For populations whose dominant demographic is teenagers or people between the ages of 10 and 25, that is populations who experienced a baby boom but are experiencing lower fertility rates, there is a good balance between investment, consumption and government spending. Younger people tend to be good consumers but can also produce input by working. Their savings accumulate and they can then invest in projects, while the government has less spending for education for example. So in an idea world, countries should try to work on maintaining the 15 to 25  year olds as the dominant demographic rather than that of children aged less than 15.

For countries whose dominant demographic is people between the ages of 25 and 40, this is when a country can experience an economic slowdown. People aged 25 to 40 tend to invest more and consume less, meaning that there can be overinvestment if investment are not careful enough. Although the government does not have to spend on education, it has to start saving for workers’ retirement pensions. The presence of a demographic that is typically mid-career level means that there are more people investing and less people consuming, meaning that a lot of investments can not find their consumers.

When the dominant demographic is people aged between 40 and 60, that is when the mid-level career demographic crisis really sets in. Most people over 40 are saving for retirement, and banks have a lot of savings money that can be used as investment. However, people who use investment money can not find consumers, leading to small profit margins. The government has to save money for retirement savings and has to start thinking about becoming a nanny state, that is taking care of an increasing number of retirement-age citizens.

When the dominant demographic is people aged 60 and over, that is when you have the notion of a nanny state and population replacement starts being an issue of concern. Often, such countries resort to immigration as Germany did in the 1960s and 1970s or other European countries did in the 1970s and 1980s.

What causes depopulation? The first explanation is the cost of living. In rural societies, the prices of food, clothing, housing, transportation and school are basically very low. In semi-rural areas, the cost of food, clothing, housing, transportation and school tend to be cheap and affordable. In urban areas however, with both the largeness of the cities and the need to conform to society, the cost of food, clothing, housing, transportation and education is basically expensive, meaning people tend to avoid having children.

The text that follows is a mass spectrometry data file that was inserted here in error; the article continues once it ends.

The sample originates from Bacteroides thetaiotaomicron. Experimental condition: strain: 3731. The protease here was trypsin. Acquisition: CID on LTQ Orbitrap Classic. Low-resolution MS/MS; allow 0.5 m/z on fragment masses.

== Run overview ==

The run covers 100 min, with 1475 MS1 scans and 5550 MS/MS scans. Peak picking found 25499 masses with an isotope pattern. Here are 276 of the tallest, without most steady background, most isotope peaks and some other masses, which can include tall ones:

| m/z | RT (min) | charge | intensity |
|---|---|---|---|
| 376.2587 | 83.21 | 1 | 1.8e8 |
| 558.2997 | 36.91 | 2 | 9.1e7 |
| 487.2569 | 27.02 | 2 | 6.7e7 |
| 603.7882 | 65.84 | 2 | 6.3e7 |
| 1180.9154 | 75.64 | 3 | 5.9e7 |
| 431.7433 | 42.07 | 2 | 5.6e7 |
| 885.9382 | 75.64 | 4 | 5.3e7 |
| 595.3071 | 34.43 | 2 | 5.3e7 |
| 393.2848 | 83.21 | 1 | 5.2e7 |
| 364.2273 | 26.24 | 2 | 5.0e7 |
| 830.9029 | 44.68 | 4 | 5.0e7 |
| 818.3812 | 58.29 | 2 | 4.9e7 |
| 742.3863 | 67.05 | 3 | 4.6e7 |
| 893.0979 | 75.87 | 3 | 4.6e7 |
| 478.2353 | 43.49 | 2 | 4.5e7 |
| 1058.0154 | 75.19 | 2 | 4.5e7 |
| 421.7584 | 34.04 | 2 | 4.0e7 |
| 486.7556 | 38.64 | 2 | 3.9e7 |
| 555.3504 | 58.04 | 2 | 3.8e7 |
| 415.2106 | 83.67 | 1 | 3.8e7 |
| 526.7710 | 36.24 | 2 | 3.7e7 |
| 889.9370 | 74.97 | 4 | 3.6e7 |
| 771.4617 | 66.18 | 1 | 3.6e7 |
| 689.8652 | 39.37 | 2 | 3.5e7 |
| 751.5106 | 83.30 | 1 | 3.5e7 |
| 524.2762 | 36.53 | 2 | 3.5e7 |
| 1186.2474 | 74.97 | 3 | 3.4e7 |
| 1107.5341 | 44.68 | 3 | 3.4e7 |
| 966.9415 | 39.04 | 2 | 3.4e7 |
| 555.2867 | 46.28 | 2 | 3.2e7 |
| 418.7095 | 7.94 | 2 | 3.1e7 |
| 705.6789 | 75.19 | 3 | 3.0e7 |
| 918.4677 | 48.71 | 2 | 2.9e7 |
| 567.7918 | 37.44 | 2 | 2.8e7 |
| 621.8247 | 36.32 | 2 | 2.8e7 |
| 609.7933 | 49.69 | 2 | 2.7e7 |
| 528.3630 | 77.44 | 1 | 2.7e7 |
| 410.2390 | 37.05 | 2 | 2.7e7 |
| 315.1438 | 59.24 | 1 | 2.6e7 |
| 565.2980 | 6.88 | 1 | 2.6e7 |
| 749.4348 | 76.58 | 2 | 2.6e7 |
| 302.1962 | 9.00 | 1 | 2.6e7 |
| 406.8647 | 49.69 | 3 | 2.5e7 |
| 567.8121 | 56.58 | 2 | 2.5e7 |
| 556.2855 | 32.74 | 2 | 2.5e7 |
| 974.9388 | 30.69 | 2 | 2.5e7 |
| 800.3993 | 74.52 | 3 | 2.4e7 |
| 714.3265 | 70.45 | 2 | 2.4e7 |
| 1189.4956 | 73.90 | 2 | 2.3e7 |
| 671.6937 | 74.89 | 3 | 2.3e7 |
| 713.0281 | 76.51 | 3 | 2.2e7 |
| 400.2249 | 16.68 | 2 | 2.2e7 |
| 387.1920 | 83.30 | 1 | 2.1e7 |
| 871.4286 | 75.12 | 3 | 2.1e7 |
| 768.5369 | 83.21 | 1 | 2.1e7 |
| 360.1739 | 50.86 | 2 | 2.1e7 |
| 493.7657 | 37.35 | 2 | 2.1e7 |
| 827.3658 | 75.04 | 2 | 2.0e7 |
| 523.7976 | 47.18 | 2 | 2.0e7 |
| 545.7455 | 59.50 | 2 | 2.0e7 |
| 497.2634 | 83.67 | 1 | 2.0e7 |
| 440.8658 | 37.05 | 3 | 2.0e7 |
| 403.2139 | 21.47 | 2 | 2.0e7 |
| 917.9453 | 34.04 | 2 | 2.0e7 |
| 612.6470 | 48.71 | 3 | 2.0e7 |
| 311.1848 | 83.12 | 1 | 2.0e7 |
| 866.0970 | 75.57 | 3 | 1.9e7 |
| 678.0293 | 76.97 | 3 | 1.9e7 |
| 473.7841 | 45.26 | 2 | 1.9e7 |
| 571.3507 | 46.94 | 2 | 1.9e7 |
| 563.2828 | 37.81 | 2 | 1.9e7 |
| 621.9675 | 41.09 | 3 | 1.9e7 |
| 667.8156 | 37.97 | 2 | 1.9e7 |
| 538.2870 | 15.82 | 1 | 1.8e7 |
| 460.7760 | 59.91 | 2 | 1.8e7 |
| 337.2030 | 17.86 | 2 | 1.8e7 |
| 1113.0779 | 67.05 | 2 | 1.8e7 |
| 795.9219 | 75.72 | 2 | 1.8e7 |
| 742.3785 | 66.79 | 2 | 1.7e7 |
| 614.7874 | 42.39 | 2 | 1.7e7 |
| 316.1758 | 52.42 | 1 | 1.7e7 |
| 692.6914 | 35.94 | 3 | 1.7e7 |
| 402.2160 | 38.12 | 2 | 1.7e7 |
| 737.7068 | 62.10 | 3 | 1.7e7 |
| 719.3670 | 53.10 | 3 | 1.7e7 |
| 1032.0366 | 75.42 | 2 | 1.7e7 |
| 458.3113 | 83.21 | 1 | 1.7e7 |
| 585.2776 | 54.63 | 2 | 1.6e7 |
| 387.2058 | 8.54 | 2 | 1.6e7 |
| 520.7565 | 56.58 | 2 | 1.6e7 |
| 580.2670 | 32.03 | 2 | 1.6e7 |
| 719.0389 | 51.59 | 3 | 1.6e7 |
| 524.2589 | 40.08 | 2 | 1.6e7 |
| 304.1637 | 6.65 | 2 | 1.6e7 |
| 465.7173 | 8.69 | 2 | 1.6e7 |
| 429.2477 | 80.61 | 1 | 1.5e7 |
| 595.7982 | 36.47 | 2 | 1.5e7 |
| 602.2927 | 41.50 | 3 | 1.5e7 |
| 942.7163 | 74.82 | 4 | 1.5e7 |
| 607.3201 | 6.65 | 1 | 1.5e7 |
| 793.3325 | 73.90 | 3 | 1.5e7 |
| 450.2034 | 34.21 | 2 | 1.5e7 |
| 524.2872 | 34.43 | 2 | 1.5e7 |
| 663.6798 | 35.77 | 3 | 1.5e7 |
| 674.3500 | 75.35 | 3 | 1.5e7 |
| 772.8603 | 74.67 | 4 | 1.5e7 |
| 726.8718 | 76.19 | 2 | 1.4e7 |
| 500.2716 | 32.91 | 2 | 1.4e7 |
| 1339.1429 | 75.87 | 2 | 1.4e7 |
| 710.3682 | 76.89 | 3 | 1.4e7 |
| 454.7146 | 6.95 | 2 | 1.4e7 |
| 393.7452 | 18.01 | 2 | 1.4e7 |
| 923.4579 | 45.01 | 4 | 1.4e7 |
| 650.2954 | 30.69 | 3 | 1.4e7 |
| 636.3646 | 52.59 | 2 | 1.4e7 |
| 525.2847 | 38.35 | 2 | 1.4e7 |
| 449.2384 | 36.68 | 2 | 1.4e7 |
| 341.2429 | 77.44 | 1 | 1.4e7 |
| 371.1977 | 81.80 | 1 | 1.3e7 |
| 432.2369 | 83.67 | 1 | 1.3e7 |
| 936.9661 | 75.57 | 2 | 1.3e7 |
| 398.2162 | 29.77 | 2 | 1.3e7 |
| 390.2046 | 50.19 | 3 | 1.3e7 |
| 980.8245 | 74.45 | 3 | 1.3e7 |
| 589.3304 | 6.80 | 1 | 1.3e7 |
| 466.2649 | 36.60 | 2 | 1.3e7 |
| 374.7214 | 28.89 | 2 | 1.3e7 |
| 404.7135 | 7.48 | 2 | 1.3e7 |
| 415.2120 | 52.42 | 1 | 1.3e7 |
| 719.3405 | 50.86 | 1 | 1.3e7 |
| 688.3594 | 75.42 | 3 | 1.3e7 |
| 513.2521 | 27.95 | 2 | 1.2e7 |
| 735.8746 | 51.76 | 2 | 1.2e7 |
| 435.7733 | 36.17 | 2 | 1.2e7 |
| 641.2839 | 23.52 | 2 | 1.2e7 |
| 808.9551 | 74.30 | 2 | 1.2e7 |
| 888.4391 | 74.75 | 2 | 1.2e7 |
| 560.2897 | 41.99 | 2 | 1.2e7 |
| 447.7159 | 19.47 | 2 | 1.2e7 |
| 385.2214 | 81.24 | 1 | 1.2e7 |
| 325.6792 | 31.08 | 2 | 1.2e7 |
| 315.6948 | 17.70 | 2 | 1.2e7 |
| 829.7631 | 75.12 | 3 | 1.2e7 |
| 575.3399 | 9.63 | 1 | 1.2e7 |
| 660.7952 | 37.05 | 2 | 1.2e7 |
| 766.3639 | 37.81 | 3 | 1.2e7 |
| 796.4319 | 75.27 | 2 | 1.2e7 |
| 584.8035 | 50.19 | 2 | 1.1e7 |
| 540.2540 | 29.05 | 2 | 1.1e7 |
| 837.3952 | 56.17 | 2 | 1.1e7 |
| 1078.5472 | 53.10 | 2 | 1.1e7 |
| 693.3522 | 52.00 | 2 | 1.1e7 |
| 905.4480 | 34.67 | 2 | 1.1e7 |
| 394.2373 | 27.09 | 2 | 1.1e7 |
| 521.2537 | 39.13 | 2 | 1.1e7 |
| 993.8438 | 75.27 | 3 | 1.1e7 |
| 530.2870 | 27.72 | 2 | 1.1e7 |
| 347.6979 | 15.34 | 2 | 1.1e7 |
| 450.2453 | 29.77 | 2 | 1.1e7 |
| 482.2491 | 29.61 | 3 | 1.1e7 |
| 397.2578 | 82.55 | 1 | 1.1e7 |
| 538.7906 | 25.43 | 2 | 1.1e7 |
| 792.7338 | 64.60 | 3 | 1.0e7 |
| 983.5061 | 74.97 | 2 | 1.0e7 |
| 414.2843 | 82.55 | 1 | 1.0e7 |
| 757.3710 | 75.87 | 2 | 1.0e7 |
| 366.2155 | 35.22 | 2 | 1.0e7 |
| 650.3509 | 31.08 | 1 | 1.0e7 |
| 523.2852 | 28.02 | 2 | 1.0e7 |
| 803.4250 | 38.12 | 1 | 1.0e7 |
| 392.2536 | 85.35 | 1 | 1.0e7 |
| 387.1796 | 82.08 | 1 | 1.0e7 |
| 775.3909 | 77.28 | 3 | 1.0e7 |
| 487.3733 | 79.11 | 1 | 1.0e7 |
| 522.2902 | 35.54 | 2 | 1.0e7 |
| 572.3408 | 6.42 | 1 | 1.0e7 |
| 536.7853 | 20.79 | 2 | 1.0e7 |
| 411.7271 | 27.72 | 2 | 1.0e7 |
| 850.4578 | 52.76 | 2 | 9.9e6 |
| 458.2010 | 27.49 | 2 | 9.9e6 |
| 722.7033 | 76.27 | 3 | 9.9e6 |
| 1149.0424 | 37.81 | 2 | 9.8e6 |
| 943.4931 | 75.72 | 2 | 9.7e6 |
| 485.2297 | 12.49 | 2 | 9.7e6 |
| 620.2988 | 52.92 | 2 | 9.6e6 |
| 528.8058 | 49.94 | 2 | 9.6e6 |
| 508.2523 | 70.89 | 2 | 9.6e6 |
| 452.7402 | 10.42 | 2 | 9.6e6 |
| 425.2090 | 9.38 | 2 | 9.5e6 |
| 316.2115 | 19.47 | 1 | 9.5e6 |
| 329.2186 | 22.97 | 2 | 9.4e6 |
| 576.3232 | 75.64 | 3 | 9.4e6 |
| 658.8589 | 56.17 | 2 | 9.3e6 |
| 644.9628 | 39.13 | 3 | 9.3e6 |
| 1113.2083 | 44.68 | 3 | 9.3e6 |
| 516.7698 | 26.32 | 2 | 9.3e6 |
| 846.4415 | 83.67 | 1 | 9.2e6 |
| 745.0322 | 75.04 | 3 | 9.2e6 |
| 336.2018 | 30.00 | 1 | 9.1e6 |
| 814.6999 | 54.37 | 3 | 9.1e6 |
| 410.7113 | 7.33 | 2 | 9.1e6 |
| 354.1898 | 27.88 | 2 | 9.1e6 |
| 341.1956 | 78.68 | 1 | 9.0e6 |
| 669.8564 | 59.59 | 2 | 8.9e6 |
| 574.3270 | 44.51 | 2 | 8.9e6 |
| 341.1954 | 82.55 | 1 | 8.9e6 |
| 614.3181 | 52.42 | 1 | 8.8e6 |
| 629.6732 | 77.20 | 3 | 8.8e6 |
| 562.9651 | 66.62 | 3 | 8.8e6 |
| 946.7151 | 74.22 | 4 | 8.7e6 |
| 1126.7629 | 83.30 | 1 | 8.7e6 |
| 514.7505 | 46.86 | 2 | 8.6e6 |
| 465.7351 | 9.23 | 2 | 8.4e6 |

One reason Asian and European countries are hit with low birthrates is the high level of urbanization because of agricultural sufficiency and a shift to a service sector economy. However, low birthrates means that more people are providing services than are willing to receive services, leading to slow growth in such economies.

Why such high urbanization rates? It starts with education. European and Asian countries have increasingly high levels of high school completion rates and high rates of university students. As most universities are located in the cities, many people from rural areas complete high school and move to the cities for university education.

Now that we have examined the causes of depopulation, basically in the form of high rates of high school completion, leading to a high number of people moving to cities to study at universities or to work, leading to higher urban population rates, and as in urban cities the cost of food, housing, transportation, clothing and education tends to be expensive, people tend to delay marriage, if they get married at all.  

As we have seen, the more a population ages, the more savings there are, the more money there is to invest, the more money the government collects through taxes, the less money the government spends, but the fewer consumers there are as most consumption targets children rather than adults. This means the government has the plan long-term to be able to afford workers’ retirement pensions, but more importantly it means money invested that can not find its consumers.

 

This means companies have to find consumers elsewhere, either by exporting goods to foreign countries or by importing workers with children who will consume locally produced goods. These solutions have their problems. As for focusing on exports to revive the economy, high transportation costs can make exporting difficult, as well as geopolitics where if neighboring countries are also experiencing low birth rates it is difficult to export to such countries.

 

Another area hit by low birth rates are insurance companies, as in health insurance or retirement pensions where traditionally healthy younger men and women provide contributions that are later used by older, less healthy or retiring men who have to use funds for healthcare or retirement.